How your little email server puts you in charge

How your little email server puts you in charge
Credit: Helm

Helm is a startup that wants to satisfy people who dream of having ownership of their email content. Companies hold your data on their servers; this Helm concept is the price you would pay for turning that around, where you manage your mail on a personal server. Consider that arrangement, and if it is in the best of worlds, where you have access to your mail. Consider composing emails all day and not having that uneasy feeling that outsiders leverage the mail content too.

The private email server runs in your home. The box costs $499 for use for one year and there is a $99 annual subscription fee after that.

Dan Goodin in Ars Technica said it's "a small custom-built server" connecting to the user's home or small office network, small enough "to be tucked into a drawer." The email system can send, receive and manage mail, contacts and calendars.

Security watcher Lily Hay Newman in Wired: "You set up a Helm server in your house, office, or wherever with a mobile app, and can then access your own personal email server and cloud from all your devices anywhere."

The Helm site explained the server process. The server automatically establishes a connection with the Helm gateway service to provide it with a static IP address (similar to a phone number for your server). "This service also handles all the network configuration required to run an email server out of your home. You'll then be able to configure your email clients on your mobile devices and computers to connect to the server just like you would with any other mail provider."

(Goodin explained how Helm runs a security gateway currently hosted on Amazon. "The device communicates with this gateway over a VPN, meaning employees or hackers who get access to it can't read any of the messages passing through it. The gateway, in turn, is the server that sends and receives the email and backs up encrypted email.")

The question appears in a FAQ section if the Helm Personal Server supported webmail. The answer was no, not at this time. "Instead, users can use clients for MacOS, Windows, Linux, iOS and Android."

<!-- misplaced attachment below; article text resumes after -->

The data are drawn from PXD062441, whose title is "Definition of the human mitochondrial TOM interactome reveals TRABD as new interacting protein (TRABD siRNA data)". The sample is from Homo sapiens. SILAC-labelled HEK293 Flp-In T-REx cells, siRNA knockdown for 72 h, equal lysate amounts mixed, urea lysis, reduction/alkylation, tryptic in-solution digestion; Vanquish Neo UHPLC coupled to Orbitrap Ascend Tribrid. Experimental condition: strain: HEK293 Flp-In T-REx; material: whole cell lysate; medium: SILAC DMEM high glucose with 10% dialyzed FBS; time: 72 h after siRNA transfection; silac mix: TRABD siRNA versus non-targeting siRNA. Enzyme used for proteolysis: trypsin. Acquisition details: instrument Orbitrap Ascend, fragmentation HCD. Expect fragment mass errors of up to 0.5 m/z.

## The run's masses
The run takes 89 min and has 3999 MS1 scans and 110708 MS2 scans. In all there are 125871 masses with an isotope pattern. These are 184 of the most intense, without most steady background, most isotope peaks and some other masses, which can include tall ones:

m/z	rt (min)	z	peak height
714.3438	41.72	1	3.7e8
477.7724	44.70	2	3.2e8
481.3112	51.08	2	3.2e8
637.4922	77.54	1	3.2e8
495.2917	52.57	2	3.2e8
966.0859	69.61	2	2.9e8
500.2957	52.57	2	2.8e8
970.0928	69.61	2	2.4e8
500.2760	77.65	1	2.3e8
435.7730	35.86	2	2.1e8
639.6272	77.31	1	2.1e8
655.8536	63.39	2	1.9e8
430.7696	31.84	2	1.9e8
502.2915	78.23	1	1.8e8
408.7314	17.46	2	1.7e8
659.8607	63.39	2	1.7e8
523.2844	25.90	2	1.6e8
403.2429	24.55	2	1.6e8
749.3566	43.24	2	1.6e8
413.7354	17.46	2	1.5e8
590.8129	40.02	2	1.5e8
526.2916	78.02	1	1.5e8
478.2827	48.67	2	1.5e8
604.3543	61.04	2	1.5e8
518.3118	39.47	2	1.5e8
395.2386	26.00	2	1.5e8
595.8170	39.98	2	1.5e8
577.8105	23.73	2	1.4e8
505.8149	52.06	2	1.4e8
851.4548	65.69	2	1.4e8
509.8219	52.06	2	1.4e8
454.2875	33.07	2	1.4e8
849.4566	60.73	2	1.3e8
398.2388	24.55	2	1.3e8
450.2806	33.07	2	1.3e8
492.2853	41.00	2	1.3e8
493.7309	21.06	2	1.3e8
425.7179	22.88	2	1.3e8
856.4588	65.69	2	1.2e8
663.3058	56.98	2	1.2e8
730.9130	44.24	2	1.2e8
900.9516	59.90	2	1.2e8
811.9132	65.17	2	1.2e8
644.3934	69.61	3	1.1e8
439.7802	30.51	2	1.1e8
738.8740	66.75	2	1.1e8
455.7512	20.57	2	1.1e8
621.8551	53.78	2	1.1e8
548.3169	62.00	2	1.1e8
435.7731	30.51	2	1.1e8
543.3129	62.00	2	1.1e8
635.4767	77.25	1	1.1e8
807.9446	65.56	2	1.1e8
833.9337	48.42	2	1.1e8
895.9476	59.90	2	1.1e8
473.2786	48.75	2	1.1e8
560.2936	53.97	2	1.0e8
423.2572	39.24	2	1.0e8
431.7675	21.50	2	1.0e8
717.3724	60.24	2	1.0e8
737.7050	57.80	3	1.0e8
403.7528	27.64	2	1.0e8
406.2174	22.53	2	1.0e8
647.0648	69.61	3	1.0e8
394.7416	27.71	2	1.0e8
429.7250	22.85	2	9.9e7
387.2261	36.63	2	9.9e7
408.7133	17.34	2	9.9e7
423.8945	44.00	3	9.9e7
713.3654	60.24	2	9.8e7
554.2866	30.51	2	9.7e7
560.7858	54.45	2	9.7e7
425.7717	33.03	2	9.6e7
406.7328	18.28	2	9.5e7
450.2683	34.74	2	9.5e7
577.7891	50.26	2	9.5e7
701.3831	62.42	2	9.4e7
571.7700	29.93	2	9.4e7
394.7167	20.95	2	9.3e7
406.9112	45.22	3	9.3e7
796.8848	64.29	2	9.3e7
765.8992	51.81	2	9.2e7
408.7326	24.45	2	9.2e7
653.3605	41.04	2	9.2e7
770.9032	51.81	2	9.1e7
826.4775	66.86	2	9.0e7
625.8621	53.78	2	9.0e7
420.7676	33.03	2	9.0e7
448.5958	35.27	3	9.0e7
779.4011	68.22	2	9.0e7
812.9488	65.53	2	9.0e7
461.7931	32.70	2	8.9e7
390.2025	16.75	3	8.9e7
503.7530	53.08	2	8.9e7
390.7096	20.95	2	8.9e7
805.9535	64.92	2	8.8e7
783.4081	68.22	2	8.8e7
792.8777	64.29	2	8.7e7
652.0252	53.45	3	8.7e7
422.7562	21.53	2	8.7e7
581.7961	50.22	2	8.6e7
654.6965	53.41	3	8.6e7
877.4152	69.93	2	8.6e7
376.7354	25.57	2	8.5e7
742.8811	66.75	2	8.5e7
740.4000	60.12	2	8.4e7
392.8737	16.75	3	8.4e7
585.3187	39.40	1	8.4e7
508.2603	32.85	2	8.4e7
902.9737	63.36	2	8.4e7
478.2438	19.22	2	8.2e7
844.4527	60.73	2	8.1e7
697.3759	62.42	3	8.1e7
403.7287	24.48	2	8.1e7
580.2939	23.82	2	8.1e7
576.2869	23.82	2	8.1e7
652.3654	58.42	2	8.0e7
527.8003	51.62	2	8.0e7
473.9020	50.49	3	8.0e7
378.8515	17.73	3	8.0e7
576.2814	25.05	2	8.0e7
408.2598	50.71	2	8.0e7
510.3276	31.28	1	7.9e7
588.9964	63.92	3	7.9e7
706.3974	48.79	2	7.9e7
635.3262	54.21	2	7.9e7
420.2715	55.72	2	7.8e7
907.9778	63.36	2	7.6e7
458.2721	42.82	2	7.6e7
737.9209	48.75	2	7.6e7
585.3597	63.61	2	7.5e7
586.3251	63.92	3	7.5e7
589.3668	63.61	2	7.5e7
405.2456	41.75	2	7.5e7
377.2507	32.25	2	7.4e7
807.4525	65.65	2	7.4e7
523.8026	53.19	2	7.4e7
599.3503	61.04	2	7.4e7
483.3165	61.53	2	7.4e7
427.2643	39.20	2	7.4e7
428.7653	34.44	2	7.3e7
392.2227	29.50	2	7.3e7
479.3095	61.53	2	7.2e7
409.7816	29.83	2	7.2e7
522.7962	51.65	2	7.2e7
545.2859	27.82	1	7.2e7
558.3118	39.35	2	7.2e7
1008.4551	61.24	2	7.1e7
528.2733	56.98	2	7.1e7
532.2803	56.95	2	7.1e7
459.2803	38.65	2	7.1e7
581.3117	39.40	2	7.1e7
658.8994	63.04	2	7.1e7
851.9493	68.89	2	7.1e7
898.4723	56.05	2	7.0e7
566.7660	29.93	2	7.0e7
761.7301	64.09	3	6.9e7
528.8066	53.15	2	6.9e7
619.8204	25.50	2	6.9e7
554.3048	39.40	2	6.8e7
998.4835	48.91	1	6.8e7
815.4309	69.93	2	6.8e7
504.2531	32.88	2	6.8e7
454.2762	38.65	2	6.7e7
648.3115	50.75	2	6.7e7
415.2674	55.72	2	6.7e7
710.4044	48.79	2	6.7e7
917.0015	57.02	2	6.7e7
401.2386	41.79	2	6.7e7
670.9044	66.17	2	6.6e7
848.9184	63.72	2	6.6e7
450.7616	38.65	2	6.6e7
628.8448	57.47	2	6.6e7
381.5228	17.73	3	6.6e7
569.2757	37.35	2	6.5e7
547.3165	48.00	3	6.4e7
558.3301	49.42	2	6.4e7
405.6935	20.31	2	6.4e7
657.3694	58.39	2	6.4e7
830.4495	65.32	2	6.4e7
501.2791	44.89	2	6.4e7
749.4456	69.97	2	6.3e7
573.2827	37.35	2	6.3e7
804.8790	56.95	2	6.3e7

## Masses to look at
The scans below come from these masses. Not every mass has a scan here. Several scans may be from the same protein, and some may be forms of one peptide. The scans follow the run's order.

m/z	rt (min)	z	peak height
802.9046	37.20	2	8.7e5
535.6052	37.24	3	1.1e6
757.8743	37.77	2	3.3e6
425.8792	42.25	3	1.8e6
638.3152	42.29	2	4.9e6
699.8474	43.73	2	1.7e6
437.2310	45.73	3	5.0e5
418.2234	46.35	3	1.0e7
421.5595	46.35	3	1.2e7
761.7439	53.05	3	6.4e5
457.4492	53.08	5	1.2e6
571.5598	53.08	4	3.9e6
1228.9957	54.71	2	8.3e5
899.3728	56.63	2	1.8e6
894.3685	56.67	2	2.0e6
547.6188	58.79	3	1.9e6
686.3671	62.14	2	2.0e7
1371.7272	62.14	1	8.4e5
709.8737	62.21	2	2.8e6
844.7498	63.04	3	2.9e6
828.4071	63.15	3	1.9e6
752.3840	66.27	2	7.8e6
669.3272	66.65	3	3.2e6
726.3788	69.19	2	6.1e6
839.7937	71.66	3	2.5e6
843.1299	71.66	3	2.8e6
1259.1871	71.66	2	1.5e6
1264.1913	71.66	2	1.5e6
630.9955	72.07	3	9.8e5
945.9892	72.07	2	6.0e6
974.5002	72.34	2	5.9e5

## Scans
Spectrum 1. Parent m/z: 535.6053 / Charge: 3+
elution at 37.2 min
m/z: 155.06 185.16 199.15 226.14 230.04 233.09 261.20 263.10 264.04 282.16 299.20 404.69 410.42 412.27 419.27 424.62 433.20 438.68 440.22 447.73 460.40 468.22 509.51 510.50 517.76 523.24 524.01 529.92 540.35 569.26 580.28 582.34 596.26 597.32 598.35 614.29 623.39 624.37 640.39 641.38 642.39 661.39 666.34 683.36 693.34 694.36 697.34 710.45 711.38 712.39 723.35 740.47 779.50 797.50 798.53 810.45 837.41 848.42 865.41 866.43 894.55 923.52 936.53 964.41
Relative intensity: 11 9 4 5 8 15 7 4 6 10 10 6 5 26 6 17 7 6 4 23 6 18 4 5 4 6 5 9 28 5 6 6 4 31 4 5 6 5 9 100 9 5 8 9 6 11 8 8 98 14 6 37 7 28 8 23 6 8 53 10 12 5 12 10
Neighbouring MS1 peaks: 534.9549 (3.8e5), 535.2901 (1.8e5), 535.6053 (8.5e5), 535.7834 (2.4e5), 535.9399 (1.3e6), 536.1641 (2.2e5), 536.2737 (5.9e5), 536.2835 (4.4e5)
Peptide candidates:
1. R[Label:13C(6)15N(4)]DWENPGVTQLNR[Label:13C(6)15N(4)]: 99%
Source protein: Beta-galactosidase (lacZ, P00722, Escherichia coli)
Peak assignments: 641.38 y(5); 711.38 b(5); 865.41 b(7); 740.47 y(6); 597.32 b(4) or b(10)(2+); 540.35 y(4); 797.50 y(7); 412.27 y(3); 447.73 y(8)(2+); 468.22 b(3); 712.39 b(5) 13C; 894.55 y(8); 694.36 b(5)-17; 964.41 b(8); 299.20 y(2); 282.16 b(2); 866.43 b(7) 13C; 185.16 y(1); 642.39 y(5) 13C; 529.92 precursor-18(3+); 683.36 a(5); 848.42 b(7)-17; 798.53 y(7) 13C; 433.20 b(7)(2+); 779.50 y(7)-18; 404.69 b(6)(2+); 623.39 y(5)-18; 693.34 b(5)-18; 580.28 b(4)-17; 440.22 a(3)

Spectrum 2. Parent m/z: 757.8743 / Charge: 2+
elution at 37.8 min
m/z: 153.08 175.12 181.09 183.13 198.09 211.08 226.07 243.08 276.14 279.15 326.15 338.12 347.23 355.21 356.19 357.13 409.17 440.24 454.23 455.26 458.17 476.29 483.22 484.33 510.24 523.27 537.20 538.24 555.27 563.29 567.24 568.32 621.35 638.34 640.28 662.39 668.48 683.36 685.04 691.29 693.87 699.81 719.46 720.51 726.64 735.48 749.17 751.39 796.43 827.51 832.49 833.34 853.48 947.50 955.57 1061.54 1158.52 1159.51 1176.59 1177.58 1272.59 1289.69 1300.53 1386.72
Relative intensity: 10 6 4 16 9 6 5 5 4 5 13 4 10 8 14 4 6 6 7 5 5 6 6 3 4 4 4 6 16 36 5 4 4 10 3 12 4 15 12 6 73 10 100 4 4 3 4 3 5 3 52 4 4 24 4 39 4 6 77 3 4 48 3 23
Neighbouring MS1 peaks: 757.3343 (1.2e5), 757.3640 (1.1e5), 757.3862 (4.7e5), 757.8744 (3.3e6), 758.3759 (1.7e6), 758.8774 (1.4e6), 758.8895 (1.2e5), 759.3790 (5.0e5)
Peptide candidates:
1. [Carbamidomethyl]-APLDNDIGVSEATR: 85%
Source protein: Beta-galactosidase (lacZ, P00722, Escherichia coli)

Getting started takes 5 minutes or less. The new server has 120 gigabytes of storage for your mailbox

Helm's team appear to have gone all out to make their system extremely hard to hack. Adele Peters in Fast Company wrote that "The data, which is backed up offsite, is encrypted, and only the user can decrypt it."

"Our implementations are audited by experts and assessed for vulnerabilities to ensure our devices are as secure as possible. We hire hackers to try to break into our product and will soon announce a bug bounty—a cash reward—to anybody who's able to detect vulnerabilities in the device," according to the Helm site.

The Helm announcement comes at a time when there is a question hovering over e-mail services that are free, but at what cost? What outside parties are scanning mail contents?

Dan Goodin in Ars Technica presented the downside: " The advertising model that makes this cost-free service possible means some of our most sensitive messages are being scanned for clues about who we are, what we care about, and what we do both online and offline."

Giri Sreenivas, cofounder and CEO of Helm, told Ars he thought more and more people were realizing the cost of free and that "they give up their data, and companies like Google and companies like Facebook and others are figuring out anything and everything they can do under the sun to make money with that data and the corresponding online behaviors."

Fast Company quoted him too as saying the Helm concept created a different paradigm.

Srvinas is confident that "As more and more data breaches occur, people will want their personal information closer to home, especially as the convenience of doing that increases."

Meanwhile, counter-reminders of the cloud-based advantage of leaving your email in the hands of the giants are also posed, and some may lean toward staying out with their existing email services because, as Peters referred to "fixing bugs, blocking spam, and otherwise maintaining your server for you."

Lily Hay Newman also appeared to think the uphill battle to win hearts and minds would be tough. "And in trying to market Helm to everyone, the company may also find it difficult to match the convenience of ecosystems like Google's. Users who rely on Helm will have to give up integrations like those between Gmail and Google Drive or Apple Photos and iCloud."

In the Wired article, a suggestion coming from the Electronic Frontier Foundation's Jeremy Gillula, tech policy director, and White Kenn White, director of the Open Crypto Audit Project, hoped that Helm publish a transparency report and third-party audit assessments "to give users more insight into the service."

Pro or con, Helm has helped all those affected by the digital life to understand some writings on the wall: "at the very least, Helm underscores the tension between data privacy and convenience, and the challenge of attempting to reconcile it in a new way," wrote Lily Hay Newman in Wired.

Helm has begun accepting orders. Helm currently ships to anywhere in the United States, said Helm, but "cannot ship to PO Boxes, Army Post Office (APO) or Fleet Post Office (FPO) addresses."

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